Explain xkcd: It's 'cause you're dumb.
This comic alludes to a famous Knights and Knaves-type logic puzzle, in which there are two doors and two guards. One guard always lies, and the other always tells the truth. One of the doors leads to freedom, and you can only ask one guard one question. The solution to this riddle involves a very tricky question indeed, and one would in the xkcd-version risk a stabbing from the third guard. If you want to give the original puzzle a try for yourself, don't read the spoiler in the next paragraph.
Solution: Ask one guard (it doesn't matter which one) which door the other guard would say leads out. The door indicated does not lead out.
- Black Hat: And here we have the labyrinth guards. One always lies, one always tells the truth, and one stabs people who ask tricky questions.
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Just ask which color is the sky.. -- 22.214.171.124 (talk) (please sign your comments with ~~~~)
- Oh, although the strip doesn't explicitly say so; in those riddles you can normally only ask one question. --St.nerol (talk) 23:00, 27 January 2013 (UTC)
- There's another (more traditional) three-guard variation where one guard always tells the truth, one guard always tells a lie and the third alternates between pure truth and pure lie (and you don't know which flip they're currently flopped upon). But you still only get to ask one question of one guard. Have fun with that one. My personal solution certainly has a degree of convolution, but I've heard other workable answers. 126.96.36.199 02:24, 21 June 2013 (UTC)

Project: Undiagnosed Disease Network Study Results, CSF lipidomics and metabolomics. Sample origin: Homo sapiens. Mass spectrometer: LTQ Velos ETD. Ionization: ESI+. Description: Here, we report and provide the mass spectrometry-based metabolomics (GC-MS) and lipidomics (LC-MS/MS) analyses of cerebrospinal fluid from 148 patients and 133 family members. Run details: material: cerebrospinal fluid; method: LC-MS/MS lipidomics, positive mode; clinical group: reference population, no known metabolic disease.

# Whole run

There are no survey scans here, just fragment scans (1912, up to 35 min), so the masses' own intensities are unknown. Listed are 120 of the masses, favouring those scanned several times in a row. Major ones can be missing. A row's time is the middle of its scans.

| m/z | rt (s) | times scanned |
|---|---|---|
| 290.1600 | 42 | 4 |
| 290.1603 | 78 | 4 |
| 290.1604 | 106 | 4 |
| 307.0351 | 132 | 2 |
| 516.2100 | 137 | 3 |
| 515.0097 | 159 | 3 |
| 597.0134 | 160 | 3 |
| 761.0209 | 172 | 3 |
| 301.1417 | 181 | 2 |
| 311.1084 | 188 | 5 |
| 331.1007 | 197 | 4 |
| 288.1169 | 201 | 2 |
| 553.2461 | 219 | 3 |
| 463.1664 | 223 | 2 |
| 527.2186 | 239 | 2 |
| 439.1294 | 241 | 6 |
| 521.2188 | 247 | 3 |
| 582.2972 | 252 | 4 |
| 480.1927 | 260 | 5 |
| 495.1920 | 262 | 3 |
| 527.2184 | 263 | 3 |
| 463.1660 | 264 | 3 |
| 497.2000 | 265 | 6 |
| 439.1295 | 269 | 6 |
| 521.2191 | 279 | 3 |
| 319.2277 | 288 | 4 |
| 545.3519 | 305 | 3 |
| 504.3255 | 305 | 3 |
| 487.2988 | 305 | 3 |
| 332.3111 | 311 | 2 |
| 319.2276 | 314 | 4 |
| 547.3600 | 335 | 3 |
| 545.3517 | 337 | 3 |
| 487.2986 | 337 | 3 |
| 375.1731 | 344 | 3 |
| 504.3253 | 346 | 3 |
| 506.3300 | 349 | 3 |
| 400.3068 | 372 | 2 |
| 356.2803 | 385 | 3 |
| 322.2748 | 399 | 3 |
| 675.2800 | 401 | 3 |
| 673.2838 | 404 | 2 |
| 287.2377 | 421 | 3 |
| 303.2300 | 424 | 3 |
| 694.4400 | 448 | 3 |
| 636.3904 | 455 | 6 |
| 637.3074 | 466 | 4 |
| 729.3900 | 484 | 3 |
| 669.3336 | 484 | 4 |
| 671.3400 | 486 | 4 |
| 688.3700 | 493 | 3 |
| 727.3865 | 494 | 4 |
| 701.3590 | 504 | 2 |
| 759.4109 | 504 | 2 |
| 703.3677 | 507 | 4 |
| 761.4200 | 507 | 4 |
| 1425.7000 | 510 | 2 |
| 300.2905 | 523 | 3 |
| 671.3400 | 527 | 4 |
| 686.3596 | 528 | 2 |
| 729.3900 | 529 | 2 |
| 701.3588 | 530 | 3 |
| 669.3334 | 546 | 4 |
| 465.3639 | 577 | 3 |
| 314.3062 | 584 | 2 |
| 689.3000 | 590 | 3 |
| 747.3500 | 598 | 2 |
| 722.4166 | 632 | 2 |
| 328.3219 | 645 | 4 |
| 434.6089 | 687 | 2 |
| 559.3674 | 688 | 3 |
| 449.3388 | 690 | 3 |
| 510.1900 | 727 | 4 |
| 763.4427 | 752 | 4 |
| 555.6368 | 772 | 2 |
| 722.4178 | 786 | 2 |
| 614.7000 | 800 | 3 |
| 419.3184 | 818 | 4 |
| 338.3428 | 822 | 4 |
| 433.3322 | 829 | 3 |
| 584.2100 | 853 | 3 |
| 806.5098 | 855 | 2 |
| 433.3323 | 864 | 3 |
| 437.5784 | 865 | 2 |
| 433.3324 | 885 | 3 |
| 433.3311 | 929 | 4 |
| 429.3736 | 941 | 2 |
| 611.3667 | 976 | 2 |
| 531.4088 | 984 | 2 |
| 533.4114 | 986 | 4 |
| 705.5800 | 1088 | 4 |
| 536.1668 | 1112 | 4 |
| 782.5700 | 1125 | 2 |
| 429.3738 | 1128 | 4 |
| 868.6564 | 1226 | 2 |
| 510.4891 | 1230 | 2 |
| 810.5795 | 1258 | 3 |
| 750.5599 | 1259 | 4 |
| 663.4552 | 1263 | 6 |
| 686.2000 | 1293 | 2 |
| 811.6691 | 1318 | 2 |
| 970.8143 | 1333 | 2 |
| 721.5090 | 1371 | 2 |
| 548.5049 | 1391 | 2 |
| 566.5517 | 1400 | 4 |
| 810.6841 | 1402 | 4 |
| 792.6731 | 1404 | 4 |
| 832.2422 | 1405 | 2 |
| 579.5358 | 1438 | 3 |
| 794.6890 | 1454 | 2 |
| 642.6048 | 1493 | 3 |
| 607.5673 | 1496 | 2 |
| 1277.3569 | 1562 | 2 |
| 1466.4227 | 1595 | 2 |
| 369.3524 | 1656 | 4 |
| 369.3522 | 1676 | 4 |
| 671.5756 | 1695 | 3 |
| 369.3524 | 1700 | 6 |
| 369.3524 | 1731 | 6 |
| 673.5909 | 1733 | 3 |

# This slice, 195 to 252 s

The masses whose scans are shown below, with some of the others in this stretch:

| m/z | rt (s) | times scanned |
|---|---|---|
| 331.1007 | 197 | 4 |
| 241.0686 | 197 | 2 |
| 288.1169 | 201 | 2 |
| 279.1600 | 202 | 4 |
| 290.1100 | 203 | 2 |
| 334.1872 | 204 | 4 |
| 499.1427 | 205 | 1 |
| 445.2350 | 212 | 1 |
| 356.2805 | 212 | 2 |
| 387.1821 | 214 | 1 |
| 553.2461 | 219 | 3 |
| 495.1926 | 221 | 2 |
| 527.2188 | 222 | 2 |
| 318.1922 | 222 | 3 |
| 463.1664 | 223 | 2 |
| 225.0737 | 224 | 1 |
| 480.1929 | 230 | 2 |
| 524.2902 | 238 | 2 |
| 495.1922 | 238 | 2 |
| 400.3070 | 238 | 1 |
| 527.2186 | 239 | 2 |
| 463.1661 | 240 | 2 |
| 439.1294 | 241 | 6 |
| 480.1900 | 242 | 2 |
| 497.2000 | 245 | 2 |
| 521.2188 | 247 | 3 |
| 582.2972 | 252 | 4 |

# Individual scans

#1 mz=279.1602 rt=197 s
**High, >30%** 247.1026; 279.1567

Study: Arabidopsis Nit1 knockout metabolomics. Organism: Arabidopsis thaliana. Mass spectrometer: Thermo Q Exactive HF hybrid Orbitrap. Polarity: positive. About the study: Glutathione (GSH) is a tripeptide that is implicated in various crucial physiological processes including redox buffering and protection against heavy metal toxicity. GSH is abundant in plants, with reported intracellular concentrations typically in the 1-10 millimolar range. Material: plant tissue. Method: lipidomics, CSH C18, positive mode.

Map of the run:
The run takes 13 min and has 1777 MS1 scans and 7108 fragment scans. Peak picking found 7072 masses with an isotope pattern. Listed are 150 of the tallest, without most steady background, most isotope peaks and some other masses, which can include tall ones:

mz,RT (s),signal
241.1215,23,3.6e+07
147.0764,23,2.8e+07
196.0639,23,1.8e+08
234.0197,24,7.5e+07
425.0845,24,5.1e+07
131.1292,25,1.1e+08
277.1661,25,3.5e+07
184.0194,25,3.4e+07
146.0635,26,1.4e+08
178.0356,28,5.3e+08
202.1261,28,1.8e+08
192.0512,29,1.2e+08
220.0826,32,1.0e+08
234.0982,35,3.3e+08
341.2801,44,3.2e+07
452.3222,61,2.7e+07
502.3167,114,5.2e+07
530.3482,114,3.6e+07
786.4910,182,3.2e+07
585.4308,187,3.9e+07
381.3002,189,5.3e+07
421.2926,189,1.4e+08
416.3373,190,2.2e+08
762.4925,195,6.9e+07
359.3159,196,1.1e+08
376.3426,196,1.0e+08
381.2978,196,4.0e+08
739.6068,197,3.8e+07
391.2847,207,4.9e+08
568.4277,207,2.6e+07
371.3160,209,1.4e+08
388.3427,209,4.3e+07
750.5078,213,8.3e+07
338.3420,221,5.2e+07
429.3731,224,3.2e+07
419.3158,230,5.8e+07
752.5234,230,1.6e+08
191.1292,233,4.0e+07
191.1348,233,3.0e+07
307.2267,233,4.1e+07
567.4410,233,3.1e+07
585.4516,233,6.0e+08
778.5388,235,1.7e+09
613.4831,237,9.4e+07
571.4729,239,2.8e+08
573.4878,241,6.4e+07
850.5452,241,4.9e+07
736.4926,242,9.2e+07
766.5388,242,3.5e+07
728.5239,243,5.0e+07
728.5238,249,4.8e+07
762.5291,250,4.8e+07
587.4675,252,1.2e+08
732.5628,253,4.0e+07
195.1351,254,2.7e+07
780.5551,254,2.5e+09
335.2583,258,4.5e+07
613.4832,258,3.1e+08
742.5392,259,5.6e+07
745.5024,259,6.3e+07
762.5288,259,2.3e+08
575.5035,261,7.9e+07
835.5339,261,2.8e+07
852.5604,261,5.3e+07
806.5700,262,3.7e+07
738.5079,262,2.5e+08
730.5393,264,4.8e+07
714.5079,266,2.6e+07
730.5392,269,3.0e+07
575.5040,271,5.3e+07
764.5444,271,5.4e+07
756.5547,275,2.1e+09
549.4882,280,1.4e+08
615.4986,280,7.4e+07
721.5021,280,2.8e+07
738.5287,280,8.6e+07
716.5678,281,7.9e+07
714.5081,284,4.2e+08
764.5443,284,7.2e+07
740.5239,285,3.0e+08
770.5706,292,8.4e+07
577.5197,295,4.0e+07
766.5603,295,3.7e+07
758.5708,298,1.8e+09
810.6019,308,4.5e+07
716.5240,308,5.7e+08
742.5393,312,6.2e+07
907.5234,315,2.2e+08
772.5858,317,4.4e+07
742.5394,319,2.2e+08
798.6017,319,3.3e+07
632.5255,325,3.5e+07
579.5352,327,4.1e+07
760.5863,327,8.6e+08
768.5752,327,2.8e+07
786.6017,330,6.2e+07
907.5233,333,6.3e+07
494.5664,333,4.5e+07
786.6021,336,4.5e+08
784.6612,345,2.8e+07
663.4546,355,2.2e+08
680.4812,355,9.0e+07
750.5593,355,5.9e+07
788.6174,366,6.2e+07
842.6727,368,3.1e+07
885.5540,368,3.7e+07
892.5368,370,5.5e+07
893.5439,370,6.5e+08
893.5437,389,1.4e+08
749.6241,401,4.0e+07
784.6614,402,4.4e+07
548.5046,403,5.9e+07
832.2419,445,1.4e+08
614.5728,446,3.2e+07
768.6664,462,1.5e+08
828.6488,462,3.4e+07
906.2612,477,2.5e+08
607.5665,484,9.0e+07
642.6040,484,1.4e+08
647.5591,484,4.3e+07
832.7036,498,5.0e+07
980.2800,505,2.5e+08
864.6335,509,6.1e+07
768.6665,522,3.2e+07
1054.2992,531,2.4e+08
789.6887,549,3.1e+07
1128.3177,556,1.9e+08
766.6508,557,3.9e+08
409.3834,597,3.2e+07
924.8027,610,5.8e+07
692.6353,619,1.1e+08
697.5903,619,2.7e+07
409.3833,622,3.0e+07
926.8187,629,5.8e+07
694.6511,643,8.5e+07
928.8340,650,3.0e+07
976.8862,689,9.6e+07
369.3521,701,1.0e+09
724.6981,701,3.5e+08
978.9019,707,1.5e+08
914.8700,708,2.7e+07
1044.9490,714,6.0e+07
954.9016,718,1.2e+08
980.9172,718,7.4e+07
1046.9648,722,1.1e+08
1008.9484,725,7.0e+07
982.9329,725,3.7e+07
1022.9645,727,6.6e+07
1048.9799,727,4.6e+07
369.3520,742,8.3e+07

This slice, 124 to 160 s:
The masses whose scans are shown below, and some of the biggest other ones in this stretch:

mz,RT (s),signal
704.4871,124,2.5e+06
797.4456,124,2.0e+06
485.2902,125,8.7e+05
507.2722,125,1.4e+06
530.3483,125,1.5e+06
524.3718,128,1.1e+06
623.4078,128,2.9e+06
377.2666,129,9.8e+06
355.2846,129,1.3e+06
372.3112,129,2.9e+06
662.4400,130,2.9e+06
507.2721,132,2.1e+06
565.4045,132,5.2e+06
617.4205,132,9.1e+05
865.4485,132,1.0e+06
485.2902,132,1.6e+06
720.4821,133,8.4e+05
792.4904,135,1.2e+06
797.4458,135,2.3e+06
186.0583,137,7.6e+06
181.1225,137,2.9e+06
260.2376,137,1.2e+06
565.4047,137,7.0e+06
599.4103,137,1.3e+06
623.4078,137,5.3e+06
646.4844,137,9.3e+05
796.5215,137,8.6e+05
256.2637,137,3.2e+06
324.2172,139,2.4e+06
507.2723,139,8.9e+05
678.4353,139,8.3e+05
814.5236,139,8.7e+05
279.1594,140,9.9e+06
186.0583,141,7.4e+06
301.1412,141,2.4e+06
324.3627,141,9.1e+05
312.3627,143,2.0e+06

- @188.8.131.52, you would know which one lies but you would not know which door leads out. Tharkon (talk) 23:13, 10 October 2013 (UTC)
- Eh, well, even if you had a perfect question to ask in this case, a lot of good would that do you: it'd only reveal the truth behind the setup, that none of the doors lead out. :p -- 184.108.40.206 08:20, 8 November 2013 (UTC)
- Well yes it says that in the title-text. But good pick-up. 220.127.116.11 02:31, 6 February 2014 (UTC)
One question, of one guard. I really like the original form of this riddle. It's a bit of a trick, though. It is crucial that the guards "know" each other's rules, but this is not even implied. And if it was stated in the question, that would probably be a good enough clue to get you to the answer. Of course, once you know the answer it seems trivial, but I wonder what percentage of people actually worked it out for themselves? Another good one is Monty Hall, even though that is pure, straightforward probability. 18.104.22.168 18:11, 17 January 2014 (UTC)
- I think somebody needs a hug! 22.214.171.124 18:11, 17 January 2014 (UTC)
The whole problem with this entire riddle is that if they are both liars you are screwed! Nothing in the riddle establishes a fact that they aren't liars. Now if there was a known truth teller in the riddle that explains the nature of the guards or the narrator does it, then the above solution works. 126.96.36.199 (talk) (please sign your comments with ~~~~)
As you aren't given a limit to the number of questions, you can just ask each guard if they're the stabby guard. If two say yes, the third one is the truthful guard and you can ask him which way the exit is. If two say no, the third one is the lying guard and you can ask him where the exit isn't. No tricky questions so the stabby guard shouldn't stab you.188.8.131.52
18:14, 14 August 2015 (UTC)